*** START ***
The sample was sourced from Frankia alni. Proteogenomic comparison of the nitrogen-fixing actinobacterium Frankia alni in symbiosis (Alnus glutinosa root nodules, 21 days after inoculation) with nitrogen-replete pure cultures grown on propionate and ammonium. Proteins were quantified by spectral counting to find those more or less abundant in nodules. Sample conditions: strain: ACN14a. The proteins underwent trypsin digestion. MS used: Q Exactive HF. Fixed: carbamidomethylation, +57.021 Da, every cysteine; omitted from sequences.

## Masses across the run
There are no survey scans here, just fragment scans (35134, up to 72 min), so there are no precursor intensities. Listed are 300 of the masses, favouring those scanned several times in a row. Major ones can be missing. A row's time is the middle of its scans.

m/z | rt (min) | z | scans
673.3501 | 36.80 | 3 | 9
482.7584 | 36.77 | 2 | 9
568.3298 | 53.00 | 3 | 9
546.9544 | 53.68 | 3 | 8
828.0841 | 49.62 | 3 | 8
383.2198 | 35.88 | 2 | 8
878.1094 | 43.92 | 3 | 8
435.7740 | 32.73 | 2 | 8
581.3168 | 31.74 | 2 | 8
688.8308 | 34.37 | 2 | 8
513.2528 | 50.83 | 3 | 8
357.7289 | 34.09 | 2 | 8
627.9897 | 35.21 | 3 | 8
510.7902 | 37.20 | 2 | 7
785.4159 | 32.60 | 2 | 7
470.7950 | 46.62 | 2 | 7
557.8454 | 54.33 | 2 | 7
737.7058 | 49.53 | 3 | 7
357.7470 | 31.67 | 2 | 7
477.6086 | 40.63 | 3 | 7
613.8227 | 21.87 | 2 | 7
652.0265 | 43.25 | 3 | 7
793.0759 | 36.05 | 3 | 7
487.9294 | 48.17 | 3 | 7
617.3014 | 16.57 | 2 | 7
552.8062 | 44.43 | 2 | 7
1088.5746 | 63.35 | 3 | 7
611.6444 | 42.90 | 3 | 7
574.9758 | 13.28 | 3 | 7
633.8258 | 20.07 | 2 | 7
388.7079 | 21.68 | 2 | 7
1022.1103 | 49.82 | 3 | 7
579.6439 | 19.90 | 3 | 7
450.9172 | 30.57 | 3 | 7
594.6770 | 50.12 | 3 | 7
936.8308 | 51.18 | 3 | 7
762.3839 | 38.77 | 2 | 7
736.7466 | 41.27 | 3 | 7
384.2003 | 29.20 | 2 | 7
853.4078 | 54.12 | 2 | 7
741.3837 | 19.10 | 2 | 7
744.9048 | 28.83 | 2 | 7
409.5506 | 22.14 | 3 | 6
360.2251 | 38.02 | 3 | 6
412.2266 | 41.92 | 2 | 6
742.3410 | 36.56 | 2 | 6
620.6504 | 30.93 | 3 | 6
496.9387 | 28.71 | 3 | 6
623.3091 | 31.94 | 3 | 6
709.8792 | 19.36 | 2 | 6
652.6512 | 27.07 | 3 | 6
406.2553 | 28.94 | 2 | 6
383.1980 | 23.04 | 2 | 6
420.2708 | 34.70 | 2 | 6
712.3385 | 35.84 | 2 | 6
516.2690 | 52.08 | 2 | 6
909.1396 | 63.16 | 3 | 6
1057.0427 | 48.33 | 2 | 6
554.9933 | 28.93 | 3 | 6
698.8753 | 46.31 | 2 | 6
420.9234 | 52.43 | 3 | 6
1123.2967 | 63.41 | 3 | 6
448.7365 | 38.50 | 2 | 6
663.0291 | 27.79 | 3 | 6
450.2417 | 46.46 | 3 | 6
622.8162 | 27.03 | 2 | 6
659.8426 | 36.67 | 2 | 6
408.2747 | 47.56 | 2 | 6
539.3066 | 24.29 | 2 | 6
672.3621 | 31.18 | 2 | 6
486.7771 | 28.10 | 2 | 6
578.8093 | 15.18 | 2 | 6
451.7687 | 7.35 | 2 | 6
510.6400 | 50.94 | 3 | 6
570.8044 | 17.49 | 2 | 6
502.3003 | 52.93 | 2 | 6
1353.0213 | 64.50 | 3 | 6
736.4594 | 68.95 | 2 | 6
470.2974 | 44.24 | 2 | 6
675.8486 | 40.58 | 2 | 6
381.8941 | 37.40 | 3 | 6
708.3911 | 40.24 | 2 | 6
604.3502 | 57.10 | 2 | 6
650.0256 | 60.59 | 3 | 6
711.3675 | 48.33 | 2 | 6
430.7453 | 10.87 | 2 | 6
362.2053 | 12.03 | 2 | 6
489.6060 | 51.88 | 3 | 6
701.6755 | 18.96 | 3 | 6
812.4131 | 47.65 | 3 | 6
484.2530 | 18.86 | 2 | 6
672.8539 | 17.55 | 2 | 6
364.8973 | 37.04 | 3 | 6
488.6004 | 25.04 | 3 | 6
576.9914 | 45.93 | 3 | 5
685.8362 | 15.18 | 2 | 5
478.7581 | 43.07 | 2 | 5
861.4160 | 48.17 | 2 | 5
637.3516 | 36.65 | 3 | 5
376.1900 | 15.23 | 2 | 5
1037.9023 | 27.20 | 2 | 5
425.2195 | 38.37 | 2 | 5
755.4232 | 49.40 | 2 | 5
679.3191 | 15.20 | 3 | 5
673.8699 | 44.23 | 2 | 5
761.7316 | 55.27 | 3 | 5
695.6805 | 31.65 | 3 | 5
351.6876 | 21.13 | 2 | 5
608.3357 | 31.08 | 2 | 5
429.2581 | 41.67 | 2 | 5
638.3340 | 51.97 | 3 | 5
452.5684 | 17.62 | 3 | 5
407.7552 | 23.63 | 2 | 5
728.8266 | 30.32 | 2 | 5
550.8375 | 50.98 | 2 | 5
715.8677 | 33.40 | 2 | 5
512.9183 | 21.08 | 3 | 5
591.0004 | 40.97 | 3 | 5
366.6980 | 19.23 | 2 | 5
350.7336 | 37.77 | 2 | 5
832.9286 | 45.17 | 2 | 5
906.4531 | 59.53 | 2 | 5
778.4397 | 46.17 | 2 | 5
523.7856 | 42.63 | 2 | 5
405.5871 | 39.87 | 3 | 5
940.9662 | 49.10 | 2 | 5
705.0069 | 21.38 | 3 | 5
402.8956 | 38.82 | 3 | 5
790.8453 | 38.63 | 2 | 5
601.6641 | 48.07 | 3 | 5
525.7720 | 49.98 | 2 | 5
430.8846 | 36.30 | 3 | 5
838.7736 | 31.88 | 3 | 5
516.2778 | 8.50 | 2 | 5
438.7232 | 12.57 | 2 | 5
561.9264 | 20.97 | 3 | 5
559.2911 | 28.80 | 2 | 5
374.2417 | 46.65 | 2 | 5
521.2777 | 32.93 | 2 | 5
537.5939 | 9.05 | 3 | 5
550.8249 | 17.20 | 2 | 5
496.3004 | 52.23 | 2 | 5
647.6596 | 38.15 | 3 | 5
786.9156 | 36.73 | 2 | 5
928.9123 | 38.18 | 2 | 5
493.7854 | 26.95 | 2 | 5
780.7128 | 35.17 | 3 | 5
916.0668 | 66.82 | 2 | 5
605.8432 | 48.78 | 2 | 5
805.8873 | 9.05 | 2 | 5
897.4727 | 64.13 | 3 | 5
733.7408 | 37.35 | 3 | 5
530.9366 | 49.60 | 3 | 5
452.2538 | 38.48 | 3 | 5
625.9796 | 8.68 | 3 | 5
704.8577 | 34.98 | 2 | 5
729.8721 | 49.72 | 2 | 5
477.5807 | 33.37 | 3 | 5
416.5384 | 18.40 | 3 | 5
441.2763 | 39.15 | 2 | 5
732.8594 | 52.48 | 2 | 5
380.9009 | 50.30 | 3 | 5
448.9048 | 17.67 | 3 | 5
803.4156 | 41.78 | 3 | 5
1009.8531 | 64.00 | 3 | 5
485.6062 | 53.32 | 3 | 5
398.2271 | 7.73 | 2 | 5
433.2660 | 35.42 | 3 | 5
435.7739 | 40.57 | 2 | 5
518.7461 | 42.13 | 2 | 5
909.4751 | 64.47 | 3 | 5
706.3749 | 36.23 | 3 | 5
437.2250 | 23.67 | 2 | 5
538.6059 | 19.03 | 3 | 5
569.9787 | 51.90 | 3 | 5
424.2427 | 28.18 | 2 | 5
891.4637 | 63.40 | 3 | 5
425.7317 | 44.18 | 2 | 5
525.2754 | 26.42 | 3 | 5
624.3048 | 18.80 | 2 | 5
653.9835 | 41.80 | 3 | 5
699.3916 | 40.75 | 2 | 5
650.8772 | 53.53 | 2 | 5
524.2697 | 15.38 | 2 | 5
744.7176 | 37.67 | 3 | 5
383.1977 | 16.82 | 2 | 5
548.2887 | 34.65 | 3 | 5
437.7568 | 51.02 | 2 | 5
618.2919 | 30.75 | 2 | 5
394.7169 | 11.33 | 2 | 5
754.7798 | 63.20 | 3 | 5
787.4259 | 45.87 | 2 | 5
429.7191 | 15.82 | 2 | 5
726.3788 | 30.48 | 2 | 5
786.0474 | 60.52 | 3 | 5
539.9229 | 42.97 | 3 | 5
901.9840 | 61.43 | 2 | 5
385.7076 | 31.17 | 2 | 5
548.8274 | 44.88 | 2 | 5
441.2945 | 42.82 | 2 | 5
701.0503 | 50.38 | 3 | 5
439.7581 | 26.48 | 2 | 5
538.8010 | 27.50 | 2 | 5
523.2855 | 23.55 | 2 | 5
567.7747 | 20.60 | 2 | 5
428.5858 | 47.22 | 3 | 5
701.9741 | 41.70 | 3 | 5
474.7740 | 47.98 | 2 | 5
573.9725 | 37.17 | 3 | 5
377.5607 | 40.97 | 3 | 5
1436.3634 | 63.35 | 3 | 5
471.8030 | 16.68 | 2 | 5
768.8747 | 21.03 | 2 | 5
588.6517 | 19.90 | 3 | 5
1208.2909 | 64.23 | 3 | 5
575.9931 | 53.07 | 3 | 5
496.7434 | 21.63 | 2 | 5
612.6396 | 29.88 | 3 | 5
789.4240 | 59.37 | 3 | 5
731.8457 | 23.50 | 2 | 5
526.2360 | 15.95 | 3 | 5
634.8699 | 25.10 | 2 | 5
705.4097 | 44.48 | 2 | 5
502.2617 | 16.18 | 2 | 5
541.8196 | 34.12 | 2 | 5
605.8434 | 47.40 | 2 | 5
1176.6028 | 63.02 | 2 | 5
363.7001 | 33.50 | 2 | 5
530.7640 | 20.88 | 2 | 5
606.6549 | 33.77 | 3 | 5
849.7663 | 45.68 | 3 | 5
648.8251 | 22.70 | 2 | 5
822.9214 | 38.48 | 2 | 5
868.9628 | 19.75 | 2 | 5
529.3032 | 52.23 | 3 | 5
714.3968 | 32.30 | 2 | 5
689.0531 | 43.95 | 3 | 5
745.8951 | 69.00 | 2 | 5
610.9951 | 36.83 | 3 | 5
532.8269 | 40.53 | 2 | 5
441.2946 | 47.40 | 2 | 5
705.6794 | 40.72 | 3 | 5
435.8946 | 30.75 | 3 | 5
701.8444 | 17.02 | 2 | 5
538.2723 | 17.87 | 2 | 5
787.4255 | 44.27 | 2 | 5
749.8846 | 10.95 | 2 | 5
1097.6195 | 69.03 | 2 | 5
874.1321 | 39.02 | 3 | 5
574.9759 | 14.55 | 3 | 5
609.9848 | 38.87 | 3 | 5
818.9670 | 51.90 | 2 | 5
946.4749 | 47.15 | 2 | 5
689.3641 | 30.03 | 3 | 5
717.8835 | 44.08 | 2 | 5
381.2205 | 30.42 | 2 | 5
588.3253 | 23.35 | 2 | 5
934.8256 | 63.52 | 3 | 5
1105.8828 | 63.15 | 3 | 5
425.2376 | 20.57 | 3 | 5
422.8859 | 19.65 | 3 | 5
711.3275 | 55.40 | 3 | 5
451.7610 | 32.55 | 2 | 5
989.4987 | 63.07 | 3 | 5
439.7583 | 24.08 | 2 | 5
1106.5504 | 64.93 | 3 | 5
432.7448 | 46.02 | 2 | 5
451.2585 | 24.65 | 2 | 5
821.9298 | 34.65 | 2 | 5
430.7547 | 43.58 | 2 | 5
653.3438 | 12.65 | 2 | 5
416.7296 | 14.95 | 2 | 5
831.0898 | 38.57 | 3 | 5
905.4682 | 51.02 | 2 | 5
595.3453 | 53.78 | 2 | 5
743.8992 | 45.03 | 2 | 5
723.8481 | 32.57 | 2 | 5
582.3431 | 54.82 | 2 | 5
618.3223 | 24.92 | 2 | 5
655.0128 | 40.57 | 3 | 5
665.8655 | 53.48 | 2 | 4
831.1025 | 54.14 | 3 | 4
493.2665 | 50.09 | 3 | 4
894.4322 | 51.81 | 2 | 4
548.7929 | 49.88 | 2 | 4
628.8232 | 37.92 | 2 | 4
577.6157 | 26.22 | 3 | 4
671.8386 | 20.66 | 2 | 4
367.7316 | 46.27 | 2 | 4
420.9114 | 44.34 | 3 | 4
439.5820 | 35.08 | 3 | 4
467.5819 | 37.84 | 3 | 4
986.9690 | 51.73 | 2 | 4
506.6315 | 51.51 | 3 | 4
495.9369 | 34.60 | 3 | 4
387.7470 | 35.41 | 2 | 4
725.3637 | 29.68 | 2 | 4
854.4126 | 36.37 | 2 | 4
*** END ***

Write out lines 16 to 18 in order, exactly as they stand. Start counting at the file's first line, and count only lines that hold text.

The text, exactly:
357.7289 | 34.09 | 2 | 8
627.9897 | 35.21 | 3 | 8
510.7902 | 37.20 | 2 | 7